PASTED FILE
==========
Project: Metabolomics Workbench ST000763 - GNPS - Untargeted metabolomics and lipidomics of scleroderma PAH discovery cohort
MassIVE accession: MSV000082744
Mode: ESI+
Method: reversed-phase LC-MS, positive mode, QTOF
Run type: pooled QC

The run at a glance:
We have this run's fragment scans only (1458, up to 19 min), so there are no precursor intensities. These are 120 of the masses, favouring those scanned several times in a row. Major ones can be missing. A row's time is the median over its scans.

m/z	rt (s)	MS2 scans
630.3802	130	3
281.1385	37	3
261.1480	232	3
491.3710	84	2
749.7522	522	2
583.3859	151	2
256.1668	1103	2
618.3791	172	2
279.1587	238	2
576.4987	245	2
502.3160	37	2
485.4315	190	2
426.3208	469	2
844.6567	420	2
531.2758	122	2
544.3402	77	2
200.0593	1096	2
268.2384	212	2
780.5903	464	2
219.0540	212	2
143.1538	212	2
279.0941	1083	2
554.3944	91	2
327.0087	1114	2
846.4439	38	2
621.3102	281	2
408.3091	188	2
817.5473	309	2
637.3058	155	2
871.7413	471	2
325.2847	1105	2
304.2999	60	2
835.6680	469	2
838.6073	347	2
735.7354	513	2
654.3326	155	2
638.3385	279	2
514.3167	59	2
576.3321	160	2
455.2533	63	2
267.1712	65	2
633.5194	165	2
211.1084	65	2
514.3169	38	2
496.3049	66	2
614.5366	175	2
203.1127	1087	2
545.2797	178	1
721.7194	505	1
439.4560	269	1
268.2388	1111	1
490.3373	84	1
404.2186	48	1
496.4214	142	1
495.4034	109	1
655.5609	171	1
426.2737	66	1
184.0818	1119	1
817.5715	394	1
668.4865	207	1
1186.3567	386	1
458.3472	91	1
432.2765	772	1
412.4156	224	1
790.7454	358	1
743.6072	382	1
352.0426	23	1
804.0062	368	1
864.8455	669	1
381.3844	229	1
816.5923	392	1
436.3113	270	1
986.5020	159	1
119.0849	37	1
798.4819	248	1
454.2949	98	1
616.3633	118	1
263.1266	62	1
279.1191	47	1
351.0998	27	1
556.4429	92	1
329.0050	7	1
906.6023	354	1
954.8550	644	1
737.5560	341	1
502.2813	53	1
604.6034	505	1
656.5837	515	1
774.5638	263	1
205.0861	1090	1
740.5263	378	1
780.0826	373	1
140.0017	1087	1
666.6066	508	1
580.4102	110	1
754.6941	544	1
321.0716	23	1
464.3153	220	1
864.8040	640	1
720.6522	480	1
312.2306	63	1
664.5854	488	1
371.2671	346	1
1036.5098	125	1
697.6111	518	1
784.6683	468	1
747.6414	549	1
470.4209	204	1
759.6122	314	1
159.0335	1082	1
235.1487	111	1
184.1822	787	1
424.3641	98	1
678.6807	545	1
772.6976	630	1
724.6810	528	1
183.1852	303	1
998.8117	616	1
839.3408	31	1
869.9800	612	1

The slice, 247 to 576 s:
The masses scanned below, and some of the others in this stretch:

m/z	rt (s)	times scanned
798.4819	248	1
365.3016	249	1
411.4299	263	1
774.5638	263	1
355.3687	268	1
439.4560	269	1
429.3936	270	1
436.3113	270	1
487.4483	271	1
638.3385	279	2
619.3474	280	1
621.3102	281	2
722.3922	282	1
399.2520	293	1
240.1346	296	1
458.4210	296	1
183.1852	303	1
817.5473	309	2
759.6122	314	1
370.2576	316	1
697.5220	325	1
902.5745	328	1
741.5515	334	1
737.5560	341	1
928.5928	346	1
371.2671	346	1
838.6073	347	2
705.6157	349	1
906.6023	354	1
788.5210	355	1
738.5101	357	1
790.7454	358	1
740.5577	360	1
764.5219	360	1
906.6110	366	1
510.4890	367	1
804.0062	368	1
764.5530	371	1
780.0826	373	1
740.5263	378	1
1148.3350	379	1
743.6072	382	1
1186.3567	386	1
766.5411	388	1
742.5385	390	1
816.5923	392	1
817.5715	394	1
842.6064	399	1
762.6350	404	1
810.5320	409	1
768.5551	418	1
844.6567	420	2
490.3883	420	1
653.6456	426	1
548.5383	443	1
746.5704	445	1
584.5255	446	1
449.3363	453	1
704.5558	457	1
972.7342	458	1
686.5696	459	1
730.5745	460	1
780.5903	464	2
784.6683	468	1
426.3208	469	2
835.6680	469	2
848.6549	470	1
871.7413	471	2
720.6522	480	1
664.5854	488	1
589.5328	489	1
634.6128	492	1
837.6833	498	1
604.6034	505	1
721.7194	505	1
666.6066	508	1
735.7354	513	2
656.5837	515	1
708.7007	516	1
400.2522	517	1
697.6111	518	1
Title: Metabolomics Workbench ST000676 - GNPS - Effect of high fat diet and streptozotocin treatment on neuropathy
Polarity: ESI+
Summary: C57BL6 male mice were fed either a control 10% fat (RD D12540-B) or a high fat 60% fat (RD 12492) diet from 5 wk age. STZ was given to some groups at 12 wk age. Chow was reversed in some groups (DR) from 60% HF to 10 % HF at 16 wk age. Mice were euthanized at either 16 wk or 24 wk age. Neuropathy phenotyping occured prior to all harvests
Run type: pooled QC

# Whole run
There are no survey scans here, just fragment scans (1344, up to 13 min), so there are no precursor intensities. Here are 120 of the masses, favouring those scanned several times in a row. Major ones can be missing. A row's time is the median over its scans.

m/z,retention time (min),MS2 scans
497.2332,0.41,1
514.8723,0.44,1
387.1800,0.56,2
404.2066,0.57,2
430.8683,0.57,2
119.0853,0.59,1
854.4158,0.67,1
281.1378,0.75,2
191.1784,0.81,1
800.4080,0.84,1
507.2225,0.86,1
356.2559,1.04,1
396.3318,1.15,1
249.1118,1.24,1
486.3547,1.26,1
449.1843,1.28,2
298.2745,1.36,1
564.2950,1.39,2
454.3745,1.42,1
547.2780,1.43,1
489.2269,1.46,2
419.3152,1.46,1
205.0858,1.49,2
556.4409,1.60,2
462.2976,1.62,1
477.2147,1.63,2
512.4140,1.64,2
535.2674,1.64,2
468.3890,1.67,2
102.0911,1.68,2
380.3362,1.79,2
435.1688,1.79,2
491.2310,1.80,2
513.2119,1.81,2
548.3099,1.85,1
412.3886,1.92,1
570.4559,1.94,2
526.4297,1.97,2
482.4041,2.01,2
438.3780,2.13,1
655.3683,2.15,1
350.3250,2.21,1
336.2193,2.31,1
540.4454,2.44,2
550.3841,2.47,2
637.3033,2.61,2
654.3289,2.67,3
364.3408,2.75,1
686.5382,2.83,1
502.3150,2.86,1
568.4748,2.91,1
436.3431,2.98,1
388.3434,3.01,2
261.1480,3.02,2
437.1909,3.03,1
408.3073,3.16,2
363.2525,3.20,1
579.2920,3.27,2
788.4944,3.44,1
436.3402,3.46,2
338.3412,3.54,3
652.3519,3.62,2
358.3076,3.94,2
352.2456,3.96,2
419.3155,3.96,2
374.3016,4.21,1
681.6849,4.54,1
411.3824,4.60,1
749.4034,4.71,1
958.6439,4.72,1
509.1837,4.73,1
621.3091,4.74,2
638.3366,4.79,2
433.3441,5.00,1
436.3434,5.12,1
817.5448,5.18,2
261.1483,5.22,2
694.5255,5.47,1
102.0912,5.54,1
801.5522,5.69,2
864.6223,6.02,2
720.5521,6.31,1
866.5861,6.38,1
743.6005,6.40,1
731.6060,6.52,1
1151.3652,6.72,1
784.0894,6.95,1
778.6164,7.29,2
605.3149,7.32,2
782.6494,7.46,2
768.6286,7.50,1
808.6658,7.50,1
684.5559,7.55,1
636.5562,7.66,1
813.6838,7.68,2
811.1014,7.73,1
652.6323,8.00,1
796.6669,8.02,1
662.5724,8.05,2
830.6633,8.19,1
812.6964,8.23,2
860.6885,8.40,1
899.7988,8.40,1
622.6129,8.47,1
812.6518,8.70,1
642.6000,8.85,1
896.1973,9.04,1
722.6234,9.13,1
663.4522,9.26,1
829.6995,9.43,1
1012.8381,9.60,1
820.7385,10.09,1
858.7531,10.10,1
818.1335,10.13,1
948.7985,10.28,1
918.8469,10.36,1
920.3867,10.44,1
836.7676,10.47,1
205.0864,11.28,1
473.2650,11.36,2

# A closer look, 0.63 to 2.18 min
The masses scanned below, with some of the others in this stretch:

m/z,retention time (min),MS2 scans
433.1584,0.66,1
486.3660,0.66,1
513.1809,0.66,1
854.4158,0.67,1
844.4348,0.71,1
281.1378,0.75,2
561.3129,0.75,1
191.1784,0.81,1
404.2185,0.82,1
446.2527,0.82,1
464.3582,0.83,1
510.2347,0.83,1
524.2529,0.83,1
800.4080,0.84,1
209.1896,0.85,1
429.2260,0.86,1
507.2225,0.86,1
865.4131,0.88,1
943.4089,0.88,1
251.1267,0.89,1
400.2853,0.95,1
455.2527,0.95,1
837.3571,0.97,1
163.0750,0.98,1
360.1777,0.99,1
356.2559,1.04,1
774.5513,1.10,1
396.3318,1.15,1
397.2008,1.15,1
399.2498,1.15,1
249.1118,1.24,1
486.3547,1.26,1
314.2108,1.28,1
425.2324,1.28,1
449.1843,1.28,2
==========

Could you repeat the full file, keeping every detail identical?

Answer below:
Project: Metabolomics Workbench ST000763 - GNPS - Untargeted metabolomics and lipidomics of scleroderma PAH discovery cohort
MassIVE accession: MSV000082744
Mode: ESI+
Method: reversed-phase LC-MS, positive mode, QTOF
Run type: pooled QC

The run at a glance:
We have this run's fragment scans only (1458, up to 19 min), so there are no precursor intensities. These are 120 of the masses, favouring those scanned several times in a row. Major ones can be missing. A row's time is the median over its scans.

m/z	rt (s)	MS2 scans
630.3802	130	3
281.1385	37	3
261.1480	232	3
491.3710	84	2
749.7522	522	2
583.3859	151	2
256.1668	1103	2
618.3791	172	2
279.1587	238	2
576.4987	245	2
502.3160	37	2
485.4315	190	2
426.3208	469	2
844.6567	420	2
531.2758	122	2
544.3402	77	2
200.0593	1096	2
268.2384	212	2
780.5903	464	2
219.0540	212	2
143.1538	212	2
279.0941	1083	2
554.3944	91	2
327.0087	1114	2
846.4439	38	2
621.3102	281	2
408.3091	188	2
817.5473	309	2
637.3058	155	2
871.7413	471	2
325.2847	1105	2
304.2999	60	2
835.6680	469	2
838.6073	347	2
735.7354	513	2
654.3326	155	2
638.3385	279	2
514.3167	59	2
576.3321	160	2
455.2533	63	2
267.1712	65	2
633.5194	165	2
211.1084	65	2
514.3169	38	2
496.3049	66	2
614.5366	175	2
203.1127	1087	2
545.2797	178	1
721.7194	505	1
439.4560	269	1
268.2388	1111	1
490.3373	84	1
404.2186	48	1
496.4214	142	1
495.4034	109	1
655.5609	171	1
426.2737	66	1
184.0818	1119	1
817.5715	394	1
668.4865	207	1
1186.3567	386	1
458.3472	91	1
432.2765	772	1
412.4156	224	1
790.7454	358	1
743.6072	382	1
352.0426	23	1
804.0062	368	1
864.8455	669	1
381.3844	229	1
816.5923	392	1
436.3113	270	1
986.5020	159	1
119.0849	37	1
798.4819	248	1
454.2949	98	1
616.3633	118	1
263.1266	62	1
279.1191	47	1
351.0998	27	1
556.4429	92	1
329.0050	7	1
906.6023	354	1
954.8550	644	1
737.5560	341	1
502.2813	53	1
604.6034	505	1
656.5837	515	1
774.5638	263	1
205.0861	1090	1
740.5263	378	1
780.0826	373	1
140.0017	1087	1
666.6066	508	1
580.4102	110	1
754.6941	544	1
321.0716	23	1
464.3153	220	1
864.8040	640	1
720.6522	480	1
312.2306	63	1
664.5854	488	1
371.2671	346	1
1036.5098	125	1
697.6111	518	1
784.6683	468	1
747.6414	549	1
470.4209	204	1
759.6122	314	1
159.0335	1082	1
235.1487	111	1
184.1822	787	1
424.3641	98	1
678.6807	545	1
772.6976	630	1
724.6810	528	1
183.1852	303	1
998.8117	616	1
839.3408	31	1
869.9800	612	1

The slice, 247 to 576 s:
The masses scanned below, and some of the others in this stretch:

m/z	rt (s)	times scanned
798.4819	248	1
365.3016	249	1
411.4299	263	1
774.5638	263	1
355.3687	268	1
439.4560	269	1
429.3936	270	1
436.3113	270	1
487.4483	271	1
638.3385	279	2
619.3474	280	1
621.3102	281	2
722.3922	282	1
399.2520	293	1
240.1346	296	1
458.4210	296	1
183.1852	303	1
817.5473	309	2
759.6122	314	1
370.2576	316	1
697.5220	325	1
902.5745	328	1
741.5515	334	1
737.5560	341	1
928.5928	346	1
371.2671	346	1
838.6073	347	2
705.6157	349	1
906.6023	354	1
788.5210	355	1
738.5101	357	1
790.7454	358	1
740.5577	360	1
764.5219	360	1
906.6110	366	1
510.4890	367	1
804.0062	368	1
764.5530	371	1
780.0826	373	1
740.5263	378	1
1148.3350	379	1
743.6072	382	1
1186.3567	386	1
766.5411	388	1
742.5385	390	1
816.5923	392	1
817.5715	394	1
842.6064	399	1
762.6350	404	1
810.5320	409	1
768.5551	418	1
844.6567	420	2
490.3883	420	1
653.6456	426	1
548.5383	443	1
746.5704	445	1
584.5255	446	1
449.3363	453	1
704.5558	457	1
972.7342	458	1
686.5696	459	1
730.5745	460	1
780.5903	464	2
784.6683	468	1
426.3208	469	2
835.6680	469	2
848.6549	470	1
871.7413	471	2
720.6522	480	1
664.5854	488	1
589.5328	489	1
634.6128	492	1
837.6833	498	1
604.6034	505	1
721.7194	505	1
666.6066	508	1
735.7354	513	2
656.5837	515	1
708.7007	516	1
400.2522	517	1
697.6111	518	1
Title: Metabolomics Workbench ST000676 - GNPS - Effect of high fat diet and streptozotocin treatment on neuropathy
Polarity: ESI+
Summary: C57BL6 male mice were fed either a control 10% fat (RD D12540-B) or a high fat 60% fat (RD 12492) diet from 5 wk age. STZ was given to some groups at 12 wk age. Chow was reversed in some groups (DR) from 60% HF to 10 % HF at 16 wk age. Mice were euthanized at either 16 wk or 24 wk age. Neuropathy phenotyping occured prior to all harvests
Run type: pooled QC

# Whole run
There are no survey scans here, just fragment scans (1344, up to 13 min), so there are no precursor intensities. Here are 120 of the masses, favouring those scanned several times in a row. Major ones can be missing. A row's time is the median over its scans.

m/z,retention time (min),MS2 scans
497.2332,0.41,1
514.8723,0.44,1
387.1800,0.56,2
404.2066,0.57,2
430.8683,0.57,2
119.0853,0.59,1
854.4158,0.67,1
281.1378,0.75,2
191.1784,0.81,1
800.4080,0.84,1
507.2225,0.86,1
356.2559,1.04,1
396.3318,1.15,1
249.1118,1.24,1
486.3547,1.26,1
449.1843,1.28,2
298.2745,1.36,1
564.2950,1.39,2
454.3745,1.42,1
547.2780,1.43,1
489.2269,1.46,2
419.3152,1.46,1
205.0858,1.49,2
556.4409,1.60,2
462.2976,1.62,1
477.2147,1.63,2
512.4140,1.64,2
535.2674,1.64,2
468.3890,1.67,2
102.0911,1.68,2
380.3362,1.79,2
435.1688,1.79,2
491.2310,1.80,2
513.2119,1.81,2
548.3099,1.85,1
412.3886,1.92,1
570.4559,1.94,2
526.4297,1.97,2
482.4041,2.01,2
438.3780,2.13,1
655.3683,2.15,1
350.3250,2.21,1
336.2193,2.31,1
540.4454,2.44,2
550.3841,2.47,2
637.3033,2.61,2
654.3289,2.67,3
364.3408,2.75,1
686.5382,2.83,1
502.3150,2.86,1
568.4748,2.91,1
436.3431,2.98,1
388.3434,3.01,2
261.1480,3.02,2
437.1909,3.03,1
408.3073,3.16,2
363.2525,3.20,1
579.2920,3.27,2
788.4944,3.44,1
436.3402,3.46,2
338.3412,3.54,3
652.3519,3.62,2
358.3076,3.94,2
352.2456,3.96,2
419.3155,3.96,2
374.3016,4.21,1
681.6849,4.54,1
411.3824,4.60,1
749.4034,4.71,1
958.6439,4.72,1
509.1837,4.73,1
621.3091,4.74,2
638.3366,4.79,2
433.3441,5.00,1
436.3434,5.12,1
817.5448,5.18,2
261.1483,5.22,2
694.5255,5.47,1
102.0912,5.54,1
801.5522,5.69,2
864.6223,6.02,2
720.5521,6.31,1
866.5861,6.38,1
743.6005,6.40,1
731.6060,6.52,1
1151.3652,6.72,1
784.0894,6.95,1
778.6164,7.29,2
605.3149,7.32,2
782.6494,7.46,2
768.6286,7.50,1
808.6658,7.50,1
684.5559,7.55,1
636.5562,7.66,1
813.6838,7.68,2
811.1014,7.73,1
652.6323,8.00,1
796.6669,8.02,1
662.5724,8.05,2
830.6633,8.19,1
812.6964,8.23,2
860.6885,8.40,1
899.7988,8.40,1
622.6129,8.47,1
812.6518,8.70,1
642.6000,8.85,1
896.1973,9.04,1
722.6234,9.13,1
663.4522,9.26,1
829.6995,9.43,1
1012.8381,9.60,1
820.7385,10.09,1
858.7531,10.10,1
818.1335,10.13,1
948.7985,10.28,1
918.8469,10.36,1
920.3867,10.44,1
836.7676,10.47,1
205.0864,11.28,1
473.2650,11.36,2

# A closer look, 0.63 to 2.18 min
The masses scanned below, with some of the others in this stretch:

m/z,retention time (min),MS2 scans
433.1584,0.66,1
486.3660,0.66,1
513.1809,0.66,1
854.4158,0.67,1
844.4348,0.71,1
281.1378,0.75,2
561.3129,0.75,1
191.1784,0.81,1
404.2185,0.82,1
446.2527,0.82,1
464.3582,0.83,1
510.2347,0.83,1
524.2529,0.83,1
800.4080,0.84,1
209.1896,0.85,1
429.2260,0.86,1
507.2225,0.86,1
865.4131,0.88,1
943.4089,0.88,1
251.1267,0.89,1
400.2853,0.95,1
455.2527,0.95,1
837.3571,0.97,1
163.0750,0.98,1
360.1777,0.99,1
356.2559,1.04,1
774.5513,1.10,1
396.3318,1.15,1
397.2008,1.15,1
399.2498,1.15,1
249.1118,1.24,1
486.3547,1.26,1
314.2108,1.28,1
425.2324,1.28,1
449.1843,1.28,2